Breastmilk make us who we are

Neema Ntibagwe’s daughter, Mercy Lukio who had gone through an exclusive breastfeeding.

Dar es Salaam. Life begins after the first 1,000 days of any newborn from conception to the age of two. There’s no trophy in doing so for parents, but its impacts are priceless.

Again, just because you are not that parent or was raised recklessly in your childhood, it doesn’t mean you should do the same to your children.

Shangwe Mlangali, is one of the few amazing women who provided the best start to their children’s lives through exclusive breastfeeding and paying attention to their diets.

Through phone interview, she held with this paper, she reveals how the nutrition education made her changes her lifestyle for good.

With a voice of a woman on her thirties lookalike, Ms Shangwe defines what a contemporary mother should be as she was a pastor’s wife, student at UDSM and mother.

Her baby came earlier than her Master’s Degree she furthered at UDSM.  Delivering a 3.5 pounds weighing baby is no small feat for the today’s expectant mothers – thanks to her commitment to nutritious diet for her baby.

During post-natal, she says that she had to balance time between complex—looking engineering classes and breastfeeding her newborn.

“I had to get up early in the morning, and express milk into the bottle for later getting warmed up by my maid before giving it to the baby,” she adds.

Despite facing up to hard life, her determination was her strongest weapon to beat anything that was seemed impossible for her.

She would sometimes step out of ongoing classes for breastfeeding her baby under the tree.

Her son breastfed exclusively for all six months without consuming any extra food. “I was hailed by many people for raising my baby that way perfectly, he is very stronger and healthy.”

Her child (John) is now 16 years old. She says that John has had a marvelous academic records since primary. At Secondary level, he has won certificates of excellence in science subjects twice with two different schools.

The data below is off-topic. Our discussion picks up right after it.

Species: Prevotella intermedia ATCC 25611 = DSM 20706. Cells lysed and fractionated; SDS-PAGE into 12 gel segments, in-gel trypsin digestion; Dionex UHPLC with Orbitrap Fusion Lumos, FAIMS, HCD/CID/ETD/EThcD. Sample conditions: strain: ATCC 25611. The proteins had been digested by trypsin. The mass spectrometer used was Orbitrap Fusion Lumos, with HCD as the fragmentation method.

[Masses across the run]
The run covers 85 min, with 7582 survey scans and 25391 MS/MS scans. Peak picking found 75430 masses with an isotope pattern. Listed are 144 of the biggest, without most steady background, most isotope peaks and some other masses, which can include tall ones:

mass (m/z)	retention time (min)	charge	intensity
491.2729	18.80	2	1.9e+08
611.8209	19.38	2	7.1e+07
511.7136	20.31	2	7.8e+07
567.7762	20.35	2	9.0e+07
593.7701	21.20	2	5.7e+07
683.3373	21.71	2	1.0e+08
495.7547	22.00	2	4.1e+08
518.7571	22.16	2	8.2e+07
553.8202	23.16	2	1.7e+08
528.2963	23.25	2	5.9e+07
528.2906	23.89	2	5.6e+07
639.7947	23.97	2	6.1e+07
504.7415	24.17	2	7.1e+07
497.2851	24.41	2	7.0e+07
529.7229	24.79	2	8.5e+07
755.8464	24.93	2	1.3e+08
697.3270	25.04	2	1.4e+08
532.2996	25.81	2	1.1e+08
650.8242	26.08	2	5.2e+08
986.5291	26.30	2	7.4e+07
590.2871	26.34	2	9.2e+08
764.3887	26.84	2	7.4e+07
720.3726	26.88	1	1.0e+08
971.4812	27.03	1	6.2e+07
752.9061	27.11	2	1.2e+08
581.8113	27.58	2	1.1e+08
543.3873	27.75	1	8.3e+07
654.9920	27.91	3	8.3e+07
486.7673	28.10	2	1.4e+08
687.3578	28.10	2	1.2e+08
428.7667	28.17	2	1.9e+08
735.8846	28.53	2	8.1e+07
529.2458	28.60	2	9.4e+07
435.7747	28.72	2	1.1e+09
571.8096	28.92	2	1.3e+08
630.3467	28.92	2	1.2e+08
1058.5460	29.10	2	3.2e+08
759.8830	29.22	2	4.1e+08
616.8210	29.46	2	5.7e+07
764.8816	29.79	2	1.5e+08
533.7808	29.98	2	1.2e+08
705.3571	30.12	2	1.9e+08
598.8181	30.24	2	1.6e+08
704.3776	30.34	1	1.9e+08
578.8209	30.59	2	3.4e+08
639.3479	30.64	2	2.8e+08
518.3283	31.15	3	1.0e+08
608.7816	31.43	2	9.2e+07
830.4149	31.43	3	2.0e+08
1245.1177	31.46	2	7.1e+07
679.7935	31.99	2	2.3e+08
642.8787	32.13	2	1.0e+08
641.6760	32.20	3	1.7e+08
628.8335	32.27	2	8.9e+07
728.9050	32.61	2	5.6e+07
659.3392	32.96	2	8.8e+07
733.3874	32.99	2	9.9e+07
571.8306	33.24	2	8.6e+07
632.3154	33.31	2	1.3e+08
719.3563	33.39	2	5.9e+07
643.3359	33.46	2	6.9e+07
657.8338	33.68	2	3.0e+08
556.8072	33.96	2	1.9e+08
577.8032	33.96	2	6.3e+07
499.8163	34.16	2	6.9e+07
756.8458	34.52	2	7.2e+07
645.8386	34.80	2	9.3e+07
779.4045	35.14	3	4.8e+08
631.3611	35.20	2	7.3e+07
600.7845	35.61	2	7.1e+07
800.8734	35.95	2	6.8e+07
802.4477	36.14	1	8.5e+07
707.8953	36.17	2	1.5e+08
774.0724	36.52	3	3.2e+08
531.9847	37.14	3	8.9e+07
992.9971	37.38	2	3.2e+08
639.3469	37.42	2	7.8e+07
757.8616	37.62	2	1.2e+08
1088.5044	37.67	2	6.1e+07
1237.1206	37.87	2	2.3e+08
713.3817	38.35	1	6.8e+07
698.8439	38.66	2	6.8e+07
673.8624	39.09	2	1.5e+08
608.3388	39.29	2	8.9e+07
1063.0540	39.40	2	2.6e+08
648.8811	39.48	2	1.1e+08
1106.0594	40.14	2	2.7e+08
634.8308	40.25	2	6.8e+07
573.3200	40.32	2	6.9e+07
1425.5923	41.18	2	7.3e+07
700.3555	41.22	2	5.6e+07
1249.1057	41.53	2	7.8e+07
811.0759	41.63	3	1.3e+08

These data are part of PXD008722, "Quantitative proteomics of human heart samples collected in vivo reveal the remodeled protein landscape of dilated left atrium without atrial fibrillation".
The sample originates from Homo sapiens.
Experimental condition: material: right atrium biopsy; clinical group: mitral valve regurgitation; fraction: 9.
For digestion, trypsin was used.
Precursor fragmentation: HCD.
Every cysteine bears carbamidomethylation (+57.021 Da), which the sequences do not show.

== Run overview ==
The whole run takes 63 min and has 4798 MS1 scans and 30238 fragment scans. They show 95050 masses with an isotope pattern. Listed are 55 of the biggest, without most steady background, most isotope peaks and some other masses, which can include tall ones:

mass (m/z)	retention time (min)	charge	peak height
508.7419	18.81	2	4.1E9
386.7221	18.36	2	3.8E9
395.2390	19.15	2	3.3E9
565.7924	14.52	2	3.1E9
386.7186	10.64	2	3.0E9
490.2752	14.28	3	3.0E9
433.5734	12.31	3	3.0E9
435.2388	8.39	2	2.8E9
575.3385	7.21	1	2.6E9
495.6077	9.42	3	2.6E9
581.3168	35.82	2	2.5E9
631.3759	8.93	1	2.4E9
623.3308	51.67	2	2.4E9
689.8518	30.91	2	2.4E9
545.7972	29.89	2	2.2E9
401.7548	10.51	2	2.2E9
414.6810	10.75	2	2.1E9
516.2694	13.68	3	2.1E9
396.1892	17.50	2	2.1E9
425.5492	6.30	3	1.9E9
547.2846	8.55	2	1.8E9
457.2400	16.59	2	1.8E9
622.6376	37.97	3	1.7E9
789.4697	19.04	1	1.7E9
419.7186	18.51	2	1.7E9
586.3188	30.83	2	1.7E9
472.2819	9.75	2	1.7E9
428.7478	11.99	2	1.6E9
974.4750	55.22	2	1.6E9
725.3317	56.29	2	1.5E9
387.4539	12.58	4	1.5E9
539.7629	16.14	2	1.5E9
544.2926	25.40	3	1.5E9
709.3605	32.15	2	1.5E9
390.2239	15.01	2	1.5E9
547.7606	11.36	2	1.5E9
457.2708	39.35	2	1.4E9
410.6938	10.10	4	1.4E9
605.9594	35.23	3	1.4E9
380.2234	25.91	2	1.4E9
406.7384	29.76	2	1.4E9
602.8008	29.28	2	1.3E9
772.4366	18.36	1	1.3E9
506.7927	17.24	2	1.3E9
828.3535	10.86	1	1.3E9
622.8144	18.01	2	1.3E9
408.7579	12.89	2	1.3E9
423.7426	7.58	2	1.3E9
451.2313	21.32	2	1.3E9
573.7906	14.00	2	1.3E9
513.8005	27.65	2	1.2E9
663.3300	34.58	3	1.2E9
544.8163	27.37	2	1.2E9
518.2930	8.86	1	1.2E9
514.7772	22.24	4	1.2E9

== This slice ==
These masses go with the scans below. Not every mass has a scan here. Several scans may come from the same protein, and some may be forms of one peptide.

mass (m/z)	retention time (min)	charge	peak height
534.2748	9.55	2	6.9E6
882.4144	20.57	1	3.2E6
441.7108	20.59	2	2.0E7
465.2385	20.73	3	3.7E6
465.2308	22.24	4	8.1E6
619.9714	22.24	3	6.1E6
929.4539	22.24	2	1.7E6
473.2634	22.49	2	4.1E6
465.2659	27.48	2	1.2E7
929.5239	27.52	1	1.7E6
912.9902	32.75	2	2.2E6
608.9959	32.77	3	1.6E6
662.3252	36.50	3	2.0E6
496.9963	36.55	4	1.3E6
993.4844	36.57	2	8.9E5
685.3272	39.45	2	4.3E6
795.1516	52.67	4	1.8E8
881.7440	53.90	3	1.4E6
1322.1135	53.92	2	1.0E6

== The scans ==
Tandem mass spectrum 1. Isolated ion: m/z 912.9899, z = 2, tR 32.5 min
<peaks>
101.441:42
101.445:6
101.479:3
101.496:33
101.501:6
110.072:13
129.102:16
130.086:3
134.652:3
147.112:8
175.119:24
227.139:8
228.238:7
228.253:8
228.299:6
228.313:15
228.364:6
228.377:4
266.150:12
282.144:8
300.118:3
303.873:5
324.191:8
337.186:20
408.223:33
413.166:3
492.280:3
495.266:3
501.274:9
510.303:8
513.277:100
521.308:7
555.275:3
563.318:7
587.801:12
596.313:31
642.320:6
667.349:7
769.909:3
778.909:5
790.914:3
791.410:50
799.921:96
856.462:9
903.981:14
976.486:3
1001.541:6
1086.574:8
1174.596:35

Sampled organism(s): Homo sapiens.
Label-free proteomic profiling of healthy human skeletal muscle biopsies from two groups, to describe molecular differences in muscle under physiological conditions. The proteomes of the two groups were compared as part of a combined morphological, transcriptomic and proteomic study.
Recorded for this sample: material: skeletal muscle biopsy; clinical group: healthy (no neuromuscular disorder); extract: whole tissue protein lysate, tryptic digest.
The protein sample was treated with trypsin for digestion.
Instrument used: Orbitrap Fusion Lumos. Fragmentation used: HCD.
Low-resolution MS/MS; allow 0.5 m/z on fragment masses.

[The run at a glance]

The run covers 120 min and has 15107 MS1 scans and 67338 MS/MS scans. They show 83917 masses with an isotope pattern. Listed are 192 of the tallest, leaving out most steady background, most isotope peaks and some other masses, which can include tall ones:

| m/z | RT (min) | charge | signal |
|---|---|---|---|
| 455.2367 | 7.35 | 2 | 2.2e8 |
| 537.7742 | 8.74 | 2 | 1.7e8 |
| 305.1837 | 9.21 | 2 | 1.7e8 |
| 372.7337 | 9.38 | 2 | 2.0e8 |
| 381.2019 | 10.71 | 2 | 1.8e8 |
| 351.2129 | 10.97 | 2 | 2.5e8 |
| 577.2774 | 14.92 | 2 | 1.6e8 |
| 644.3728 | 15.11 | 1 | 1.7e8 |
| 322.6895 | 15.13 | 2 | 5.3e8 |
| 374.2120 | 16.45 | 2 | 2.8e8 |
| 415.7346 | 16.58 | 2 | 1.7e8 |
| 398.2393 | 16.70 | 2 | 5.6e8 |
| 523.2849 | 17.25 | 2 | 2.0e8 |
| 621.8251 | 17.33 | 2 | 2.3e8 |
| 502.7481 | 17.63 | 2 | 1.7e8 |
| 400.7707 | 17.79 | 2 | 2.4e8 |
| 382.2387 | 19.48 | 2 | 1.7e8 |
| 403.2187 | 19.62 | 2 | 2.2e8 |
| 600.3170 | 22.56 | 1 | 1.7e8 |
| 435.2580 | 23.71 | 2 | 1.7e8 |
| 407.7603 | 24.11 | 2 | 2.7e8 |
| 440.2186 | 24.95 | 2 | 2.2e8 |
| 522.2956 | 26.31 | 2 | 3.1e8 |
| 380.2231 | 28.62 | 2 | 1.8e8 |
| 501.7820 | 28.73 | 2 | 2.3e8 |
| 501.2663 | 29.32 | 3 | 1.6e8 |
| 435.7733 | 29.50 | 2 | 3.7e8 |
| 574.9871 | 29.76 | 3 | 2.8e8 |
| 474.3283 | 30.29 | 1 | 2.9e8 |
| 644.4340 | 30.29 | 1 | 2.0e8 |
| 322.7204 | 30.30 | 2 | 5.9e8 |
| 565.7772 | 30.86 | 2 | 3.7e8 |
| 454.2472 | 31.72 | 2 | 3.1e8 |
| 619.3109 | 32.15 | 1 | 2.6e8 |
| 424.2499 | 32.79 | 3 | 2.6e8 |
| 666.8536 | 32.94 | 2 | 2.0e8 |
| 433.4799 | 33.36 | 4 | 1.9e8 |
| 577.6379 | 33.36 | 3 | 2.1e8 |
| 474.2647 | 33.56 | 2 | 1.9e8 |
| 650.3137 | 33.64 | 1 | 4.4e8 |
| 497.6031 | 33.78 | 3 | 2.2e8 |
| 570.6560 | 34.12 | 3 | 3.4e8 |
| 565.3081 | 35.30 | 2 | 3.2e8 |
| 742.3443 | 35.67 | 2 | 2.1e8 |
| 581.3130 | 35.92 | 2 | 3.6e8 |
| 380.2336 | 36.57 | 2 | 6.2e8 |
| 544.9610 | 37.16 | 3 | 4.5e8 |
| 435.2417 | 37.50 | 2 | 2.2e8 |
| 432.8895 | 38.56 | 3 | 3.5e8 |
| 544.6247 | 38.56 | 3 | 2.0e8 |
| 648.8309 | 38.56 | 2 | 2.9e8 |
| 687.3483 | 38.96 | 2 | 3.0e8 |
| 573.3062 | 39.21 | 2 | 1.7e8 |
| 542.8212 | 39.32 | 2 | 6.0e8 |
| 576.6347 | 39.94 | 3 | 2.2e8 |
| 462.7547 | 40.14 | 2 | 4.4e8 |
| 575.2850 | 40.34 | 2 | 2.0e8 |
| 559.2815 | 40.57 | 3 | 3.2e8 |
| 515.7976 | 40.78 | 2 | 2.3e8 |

Ms Shangwe – unlike most girls – was scared of having a stunted child on her watch than developing saggy breasts. She is a phenomenal woman.

As Ms Shangwe hits the finished line, Jackline Nanyaro, another champion, just got her race set off.

Jackline’s story is staged on how she fought the ordeal of breastfeeding her toddler while conceiving her second child.

For a woman who is short of ante-natal clinic education, she would easily find a way to stop breastfeeding her first child on the pretext of carrying new womb – but not for Jackline.

She continued breastfeeding her toddler while with a new pregnancy and stopped when his child was at the age of eight months as directed by her medical attendant.

According to her, she had to lay off the work to take a good care of her situation. Her second child breastfed for two years – surpassing six-month breastfeeding threshold and that’s was overzealous Jackline.

“It wasn’t a big deal encountering with such burden, I had already set up my mind,” says the self-assertive Jackline.

Her first child is four and the second is three, despite the fact that the latter looks older than his real age.

Jackline raised well her two children but did she tap any space created by our own country laws to improve breastfeeding her children at work? Meet Neema Ntibagwe

Ms Neema as a working mother of four children (all girls) with a professional background in nutrition field presents us with an encounter of how to leverage available country’s provisions to breastfeed your children appropriately.

As she was based in Dodoma, when she delivered her second child, she got moved out of Dodoma to work in Bahi. Her move refreshed her thoughts and made a vow to exhaust the loophole in the laws for working mothers to make a lasting difference she wishes to see in her girls.

She insists that according to the Employment and Labour Relations Act of Tanzania, she was spared 12 weeks of paid maternity leave and used that period to constantly breastfeed her newborn twice than she did during working days.

And even six months after delivery, Ms Neema would pick two hours at work to breastfeed her child as stated by the law.

“I never rate my work as a challenge to breastfeed my own child but an opportunity to double what I was doing during normal days or weekend,” insists Ms Neema.

Unlike in other families, her husband was supportive by making sure that healthy foods were available at home during her pregnancy and even after delivery as well as encouraging her to take the iron folic acid supplements from the health facility.

She thanks the Government for the reinforcement of the law as it help working mothers to take really good care of their newborns as medics require and for the benefit of children growth.

Shangwe, Jackline and Neema are unsung breastfeeding champions whose stories would change the mindset of future mothers to tread on the same prints for the betterment of our generation.